Jobs for those with disabilities focus of appreciation dinner

LISBON — Continuing its focus on finding jobs in the community for those with developmental disabilities, the Columbiana County Board of Developmental Disabilities is to host its second annual Employment Appreciation Dinner, announced Bill Devon, CCBDD superintendent.

Presentations and musical entertainment by individuals with disabilities will highlight the evening.

“I want people to know that our disability is just part of us, not all of us,” said Logan Detwiler, keynote speaker for the dinner.

Some 65 people, including current and prospective employers and employees, along with staff, guests, clients and family members, are expected at the event, planned for 5:30 p.m. Tuesday, March 19, at the Columbiana County Career and Technical Center.

Detwiler, 23, is on the autism spectrum. He is a self-advocate and trainer for Project STIR, a program of the Medina County Board of Developmental Disabilities. STIR (Steps Towards Independence & Responsibility) training is by and for people with disabilities, designed to provide tools to help them advocate for themselves, connect with other advocates, and gain leadership experience that can lead to community employment.

Detwiler delivered a speech at the Ohio Statehouse at the March 2018 Developmental Disabilities Advocacy and Awareness Day. In that speech he described his accomplishments, goals, employment and volunteer efforts in his community.

He said his favorite volunteer activity is speaking to elementary school students through the “People Together” program. “What I love most about this is we get the opportunity to point out that we are just like them. We like the same hobbies, same movies, and we like to hang out with our friends and family.”

He tells students “it’s important to be kind and respectful to your peers, whether they have a disability or not.”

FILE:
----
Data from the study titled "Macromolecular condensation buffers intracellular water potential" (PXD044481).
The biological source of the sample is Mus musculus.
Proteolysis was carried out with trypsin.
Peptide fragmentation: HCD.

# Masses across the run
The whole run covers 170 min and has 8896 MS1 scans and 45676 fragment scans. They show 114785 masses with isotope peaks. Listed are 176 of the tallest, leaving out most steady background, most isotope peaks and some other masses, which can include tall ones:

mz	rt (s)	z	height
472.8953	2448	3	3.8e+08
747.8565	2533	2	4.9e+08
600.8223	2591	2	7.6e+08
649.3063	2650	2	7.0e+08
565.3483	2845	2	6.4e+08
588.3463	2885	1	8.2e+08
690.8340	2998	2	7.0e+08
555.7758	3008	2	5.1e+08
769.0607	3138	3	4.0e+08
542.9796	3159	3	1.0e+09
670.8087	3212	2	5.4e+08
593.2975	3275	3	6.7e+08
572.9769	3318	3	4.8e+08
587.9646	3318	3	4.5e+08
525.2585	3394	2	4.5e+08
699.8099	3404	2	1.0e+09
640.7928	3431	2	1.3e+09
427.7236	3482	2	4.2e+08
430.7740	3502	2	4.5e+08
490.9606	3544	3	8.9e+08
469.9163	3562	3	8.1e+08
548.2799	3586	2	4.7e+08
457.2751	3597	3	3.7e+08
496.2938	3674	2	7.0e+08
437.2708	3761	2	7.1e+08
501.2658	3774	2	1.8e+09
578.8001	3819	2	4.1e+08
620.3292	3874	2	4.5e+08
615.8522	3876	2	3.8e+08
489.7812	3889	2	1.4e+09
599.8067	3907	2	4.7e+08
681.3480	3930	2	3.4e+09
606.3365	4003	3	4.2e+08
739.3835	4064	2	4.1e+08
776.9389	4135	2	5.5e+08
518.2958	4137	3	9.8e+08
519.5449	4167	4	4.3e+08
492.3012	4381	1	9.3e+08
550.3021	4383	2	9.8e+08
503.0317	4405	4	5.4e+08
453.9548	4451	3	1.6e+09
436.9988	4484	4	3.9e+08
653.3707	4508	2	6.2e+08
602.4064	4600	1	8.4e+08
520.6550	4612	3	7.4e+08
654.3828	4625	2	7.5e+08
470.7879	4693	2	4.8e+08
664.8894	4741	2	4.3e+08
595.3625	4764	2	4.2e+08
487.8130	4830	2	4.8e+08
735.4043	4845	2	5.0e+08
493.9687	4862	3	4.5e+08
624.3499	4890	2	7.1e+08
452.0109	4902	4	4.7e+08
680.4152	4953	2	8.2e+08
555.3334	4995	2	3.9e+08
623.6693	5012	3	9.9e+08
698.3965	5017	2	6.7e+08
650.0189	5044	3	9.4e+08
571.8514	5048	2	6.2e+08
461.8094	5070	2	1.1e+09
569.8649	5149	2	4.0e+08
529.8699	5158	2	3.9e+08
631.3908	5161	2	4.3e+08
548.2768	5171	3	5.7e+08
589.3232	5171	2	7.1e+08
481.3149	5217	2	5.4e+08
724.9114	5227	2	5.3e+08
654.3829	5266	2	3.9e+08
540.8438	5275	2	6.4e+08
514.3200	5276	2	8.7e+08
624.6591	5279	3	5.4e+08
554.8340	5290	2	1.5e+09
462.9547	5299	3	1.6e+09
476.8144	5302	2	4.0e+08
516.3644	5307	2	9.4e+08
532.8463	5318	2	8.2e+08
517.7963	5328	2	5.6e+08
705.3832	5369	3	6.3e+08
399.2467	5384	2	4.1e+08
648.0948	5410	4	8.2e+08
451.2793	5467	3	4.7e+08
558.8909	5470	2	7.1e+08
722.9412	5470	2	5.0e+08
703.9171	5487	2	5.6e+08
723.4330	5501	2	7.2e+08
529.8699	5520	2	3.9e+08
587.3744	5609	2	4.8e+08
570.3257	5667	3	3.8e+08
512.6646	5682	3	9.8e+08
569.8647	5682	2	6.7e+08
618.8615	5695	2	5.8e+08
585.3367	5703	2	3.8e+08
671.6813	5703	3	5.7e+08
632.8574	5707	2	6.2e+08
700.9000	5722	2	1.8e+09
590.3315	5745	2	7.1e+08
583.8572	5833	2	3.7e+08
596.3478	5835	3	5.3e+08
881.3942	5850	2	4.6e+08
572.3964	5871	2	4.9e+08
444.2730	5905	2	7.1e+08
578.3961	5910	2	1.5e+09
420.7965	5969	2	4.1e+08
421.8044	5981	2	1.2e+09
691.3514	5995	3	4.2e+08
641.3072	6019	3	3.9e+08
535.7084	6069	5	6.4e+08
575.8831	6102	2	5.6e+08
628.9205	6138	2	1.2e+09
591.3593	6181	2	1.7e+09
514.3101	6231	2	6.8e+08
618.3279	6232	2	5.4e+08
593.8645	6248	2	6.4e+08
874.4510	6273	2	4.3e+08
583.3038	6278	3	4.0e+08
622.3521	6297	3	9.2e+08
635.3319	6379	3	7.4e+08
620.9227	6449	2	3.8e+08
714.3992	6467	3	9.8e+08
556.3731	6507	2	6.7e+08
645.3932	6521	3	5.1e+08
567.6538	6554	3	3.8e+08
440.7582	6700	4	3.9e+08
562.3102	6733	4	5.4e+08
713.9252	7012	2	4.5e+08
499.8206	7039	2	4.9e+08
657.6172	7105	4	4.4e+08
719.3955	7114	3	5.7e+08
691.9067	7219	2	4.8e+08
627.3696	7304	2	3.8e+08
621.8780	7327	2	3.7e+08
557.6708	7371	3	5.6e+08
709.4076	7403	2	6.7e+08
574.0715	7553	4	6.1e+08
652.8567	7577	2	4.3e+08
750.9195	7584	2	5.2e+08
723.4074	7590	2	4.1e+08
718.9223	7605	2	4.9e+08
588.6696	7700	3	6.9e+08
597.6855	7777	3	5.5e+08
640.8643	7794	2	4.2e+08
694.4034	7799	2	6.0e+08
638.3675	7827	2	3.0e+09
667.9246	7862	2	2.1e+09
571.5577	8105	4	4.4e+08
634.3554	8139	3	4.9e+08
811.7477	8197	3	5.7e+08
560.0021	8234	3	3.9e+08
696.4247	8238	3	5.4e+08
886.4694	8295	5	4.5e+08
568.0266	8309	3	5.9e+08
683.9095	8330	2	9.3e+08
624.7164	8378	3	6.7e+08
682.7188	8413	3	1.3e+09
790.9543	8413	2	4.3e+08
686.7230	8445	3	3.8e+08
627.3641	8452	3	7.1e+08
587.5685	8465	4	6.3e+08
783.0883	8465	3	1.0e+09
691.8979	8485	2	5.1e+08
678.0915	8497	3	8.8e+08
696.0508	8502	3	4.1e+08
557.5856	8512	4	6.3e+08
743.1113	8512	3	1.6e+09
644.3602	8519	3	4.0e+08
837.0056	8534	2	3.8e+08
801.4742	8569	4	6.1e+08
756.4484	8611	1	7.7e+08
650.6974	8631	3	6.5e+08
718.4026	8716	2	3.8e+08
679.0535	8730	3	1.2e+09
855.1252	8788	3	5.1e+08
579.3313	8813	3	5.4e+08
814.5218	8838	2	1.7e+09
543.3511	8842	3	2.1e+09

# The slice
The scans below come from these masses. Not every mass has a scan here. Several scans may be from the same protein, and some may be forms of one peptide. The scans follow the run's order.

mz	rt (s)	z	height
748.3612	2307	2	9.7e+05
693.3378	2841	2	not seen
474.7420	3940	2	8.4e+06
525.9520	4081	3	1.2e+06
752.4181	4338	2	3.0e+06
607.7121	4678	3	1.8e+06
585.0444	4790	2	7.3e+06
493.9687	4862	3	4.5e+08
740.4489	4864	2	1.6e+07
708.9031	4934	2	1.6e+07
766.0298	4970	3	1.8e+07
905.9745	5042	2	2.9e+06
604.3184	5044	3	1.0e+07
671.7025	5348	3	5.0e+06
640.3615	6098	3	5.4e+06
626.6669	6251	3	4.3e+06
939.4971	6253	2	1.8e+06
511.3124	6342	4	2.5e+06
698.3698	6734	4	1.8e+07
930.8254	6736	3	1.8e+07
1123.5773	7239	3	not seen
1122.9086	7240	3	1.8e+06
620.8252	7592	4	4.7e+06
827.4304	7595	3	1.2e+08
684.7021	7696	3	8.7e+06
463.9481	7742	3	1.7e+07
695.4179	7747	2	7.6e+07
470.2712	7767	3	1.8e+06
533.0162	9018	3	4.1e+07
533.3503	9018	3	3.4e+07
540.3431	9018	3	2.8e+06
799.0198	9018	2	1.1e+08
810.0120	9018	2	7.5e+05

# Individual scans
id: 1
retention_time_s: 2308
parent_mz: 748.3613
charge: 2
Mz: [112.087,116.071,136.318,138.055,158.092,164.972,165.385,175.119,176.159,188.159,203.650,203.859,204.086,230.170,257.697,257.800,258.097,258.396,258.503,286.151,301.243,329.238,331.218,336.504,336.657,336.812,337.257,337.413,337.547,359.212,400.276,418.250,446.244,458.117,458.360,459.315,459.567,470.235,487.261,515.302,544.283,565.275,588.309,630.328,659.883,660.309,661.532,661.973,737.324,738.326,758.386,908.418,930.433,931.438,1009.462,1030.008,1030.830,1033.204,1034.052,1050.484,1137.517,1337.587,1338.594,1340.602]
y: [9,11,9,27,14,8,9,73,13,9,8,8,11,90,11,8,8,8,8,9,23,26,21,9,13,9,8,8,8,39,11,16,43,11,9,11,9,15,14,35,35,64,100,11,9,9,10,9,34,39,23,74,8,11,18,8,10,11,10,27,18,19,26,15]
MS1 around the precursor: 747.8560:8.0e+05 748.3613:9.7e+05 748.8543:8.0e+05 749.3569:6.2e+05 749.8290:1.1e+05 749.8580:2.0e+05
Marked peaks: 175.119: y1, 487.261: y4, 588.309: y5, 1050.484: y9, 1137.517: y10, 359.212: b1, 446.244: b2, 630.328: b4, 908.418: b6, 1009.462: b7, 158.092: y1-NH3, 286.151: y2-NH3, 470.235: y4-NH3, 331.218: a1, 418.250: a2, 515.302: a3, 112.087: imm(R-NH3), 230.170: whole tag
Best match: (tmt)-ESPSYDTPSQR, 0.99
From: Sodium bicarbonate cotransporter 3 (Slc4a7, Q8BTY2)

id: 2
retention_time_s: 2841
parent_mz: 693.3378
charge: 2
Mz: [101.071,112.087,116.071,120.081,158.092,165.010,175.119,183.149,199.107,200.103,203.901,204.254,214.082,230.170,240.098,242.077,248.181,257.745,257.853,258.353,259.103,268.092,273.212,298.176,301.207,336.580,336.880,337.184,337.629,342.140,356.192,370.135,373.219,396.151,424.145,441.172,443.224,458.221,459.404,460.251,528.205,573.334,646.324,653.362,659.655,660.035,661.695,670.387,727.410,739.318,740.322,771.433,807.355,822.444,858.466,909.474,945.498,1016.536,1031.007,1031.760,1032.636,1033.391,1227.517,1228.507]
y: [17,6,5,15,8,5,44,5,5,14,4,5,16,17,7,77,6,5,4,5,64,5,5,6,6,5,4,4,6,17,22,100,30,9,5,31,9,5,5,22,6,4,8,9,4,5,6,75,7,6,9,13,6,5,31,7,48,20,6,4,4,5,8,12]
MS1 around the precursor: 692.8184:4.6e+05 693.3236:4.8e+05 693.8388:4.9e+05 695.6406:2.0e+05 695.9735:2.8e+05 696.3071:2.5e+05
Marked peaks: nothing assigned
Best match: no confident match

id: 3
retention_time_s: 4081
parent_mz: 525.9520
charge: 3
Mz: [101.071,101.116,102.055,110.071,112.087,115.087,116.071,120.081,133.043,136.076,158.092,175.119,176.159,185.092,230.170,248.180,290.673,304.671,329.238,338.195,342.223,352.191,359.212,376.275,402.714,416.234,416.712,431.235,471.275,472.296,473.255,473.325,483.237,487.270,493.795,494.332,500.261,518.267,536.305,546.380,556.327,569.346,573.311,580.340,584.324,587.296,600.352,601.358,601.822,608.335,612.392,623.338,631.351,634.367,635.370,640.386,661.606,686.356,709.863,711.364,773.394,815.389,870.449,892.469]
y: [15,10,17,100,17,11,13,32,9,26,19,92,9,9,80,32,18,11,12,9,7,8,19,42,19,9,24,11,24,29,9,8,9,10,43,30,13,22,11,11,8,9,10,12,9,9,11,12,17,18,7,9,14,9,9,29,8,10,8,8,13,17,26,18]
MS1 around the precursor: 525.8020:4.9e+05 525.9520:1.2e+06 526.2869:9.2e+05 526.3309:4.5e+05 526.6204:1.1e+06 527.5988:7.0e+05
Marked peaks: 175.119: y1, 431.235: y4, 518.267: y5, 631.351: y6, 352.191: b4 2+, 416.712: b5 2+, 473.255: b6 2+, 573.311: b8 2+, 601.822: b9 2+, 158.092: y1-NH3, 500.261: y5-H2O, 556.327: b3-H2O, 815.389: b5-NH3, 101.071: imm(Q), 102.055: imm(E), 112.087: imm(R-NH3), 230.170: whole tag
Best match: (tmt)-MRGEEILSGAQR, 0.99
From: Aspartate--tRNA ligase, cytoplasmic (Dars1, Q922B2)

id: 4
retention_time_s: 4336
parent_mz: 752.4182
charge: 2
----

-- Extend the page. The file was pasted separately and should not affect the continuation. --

Providing entertainment for the evening will be Michael Newman of Salem, a singer, musician and theater performer in his home Salem area.

Accompanied on the keyboard by Peggy Elliott, Newman will sing tunes from Broadway shows, including “Oh, What a Beautiful Morning” from “Oklahoma,” “Some Enchanted Evening” from “South Pacific,” “Bring Him Home” from “Les Miserables,” “Get Me to the Church on Time” from “My Fair Lady,” “Put on a Happy Face” from “Bye Bye Birdie” and “Sunrise, Sunset” from “Fiddler on the Roof.”

Newman, 40, holds a bachelor’s in music from Mt. Union College. He sometimes performs with his identical twin brother, Matt Newman, band director at Beaver Local High School.

Mike Newman is vice president of the Salem Music Study Club, a member of Ohio and National Federated Music Clubs. He plays trumpet for the Quaker City Band, Salem Community Band, and Youngstown Area Community Concert Band, and sings with The Sound Bites quartet, Tapestries of Ohio Madrigal Singers, Village Singers, Kent State Communiversity Choir, and Salem First Presbyterian Church Choir.

“Mike’s disability is that he has an auditory processing disorder and is autistic,” said his mother, Ruth Newman. “This did not keep him from singing or getting a music degree. He is very determined.”

Mike said, “I want people to know that having any kind of disability does not define who you are or what you can do.”

Several other local individuals with disabilities will present five-minute talks to offer their personal thoughts and experiences.

Also on the agenda is a new professionally produced video designed to help the public to understand recent changes in the way CCBDD delivers services to its client population.

The main focus of the dinner, said Shirley Bowald, is to say thank you to businesses for employing those with disabilities and to allow prospective employers and employees to get together.

“We hope a lot of networking will be going on,” said Bowald, job development manager for CCBDD’s Reach 4 More Program.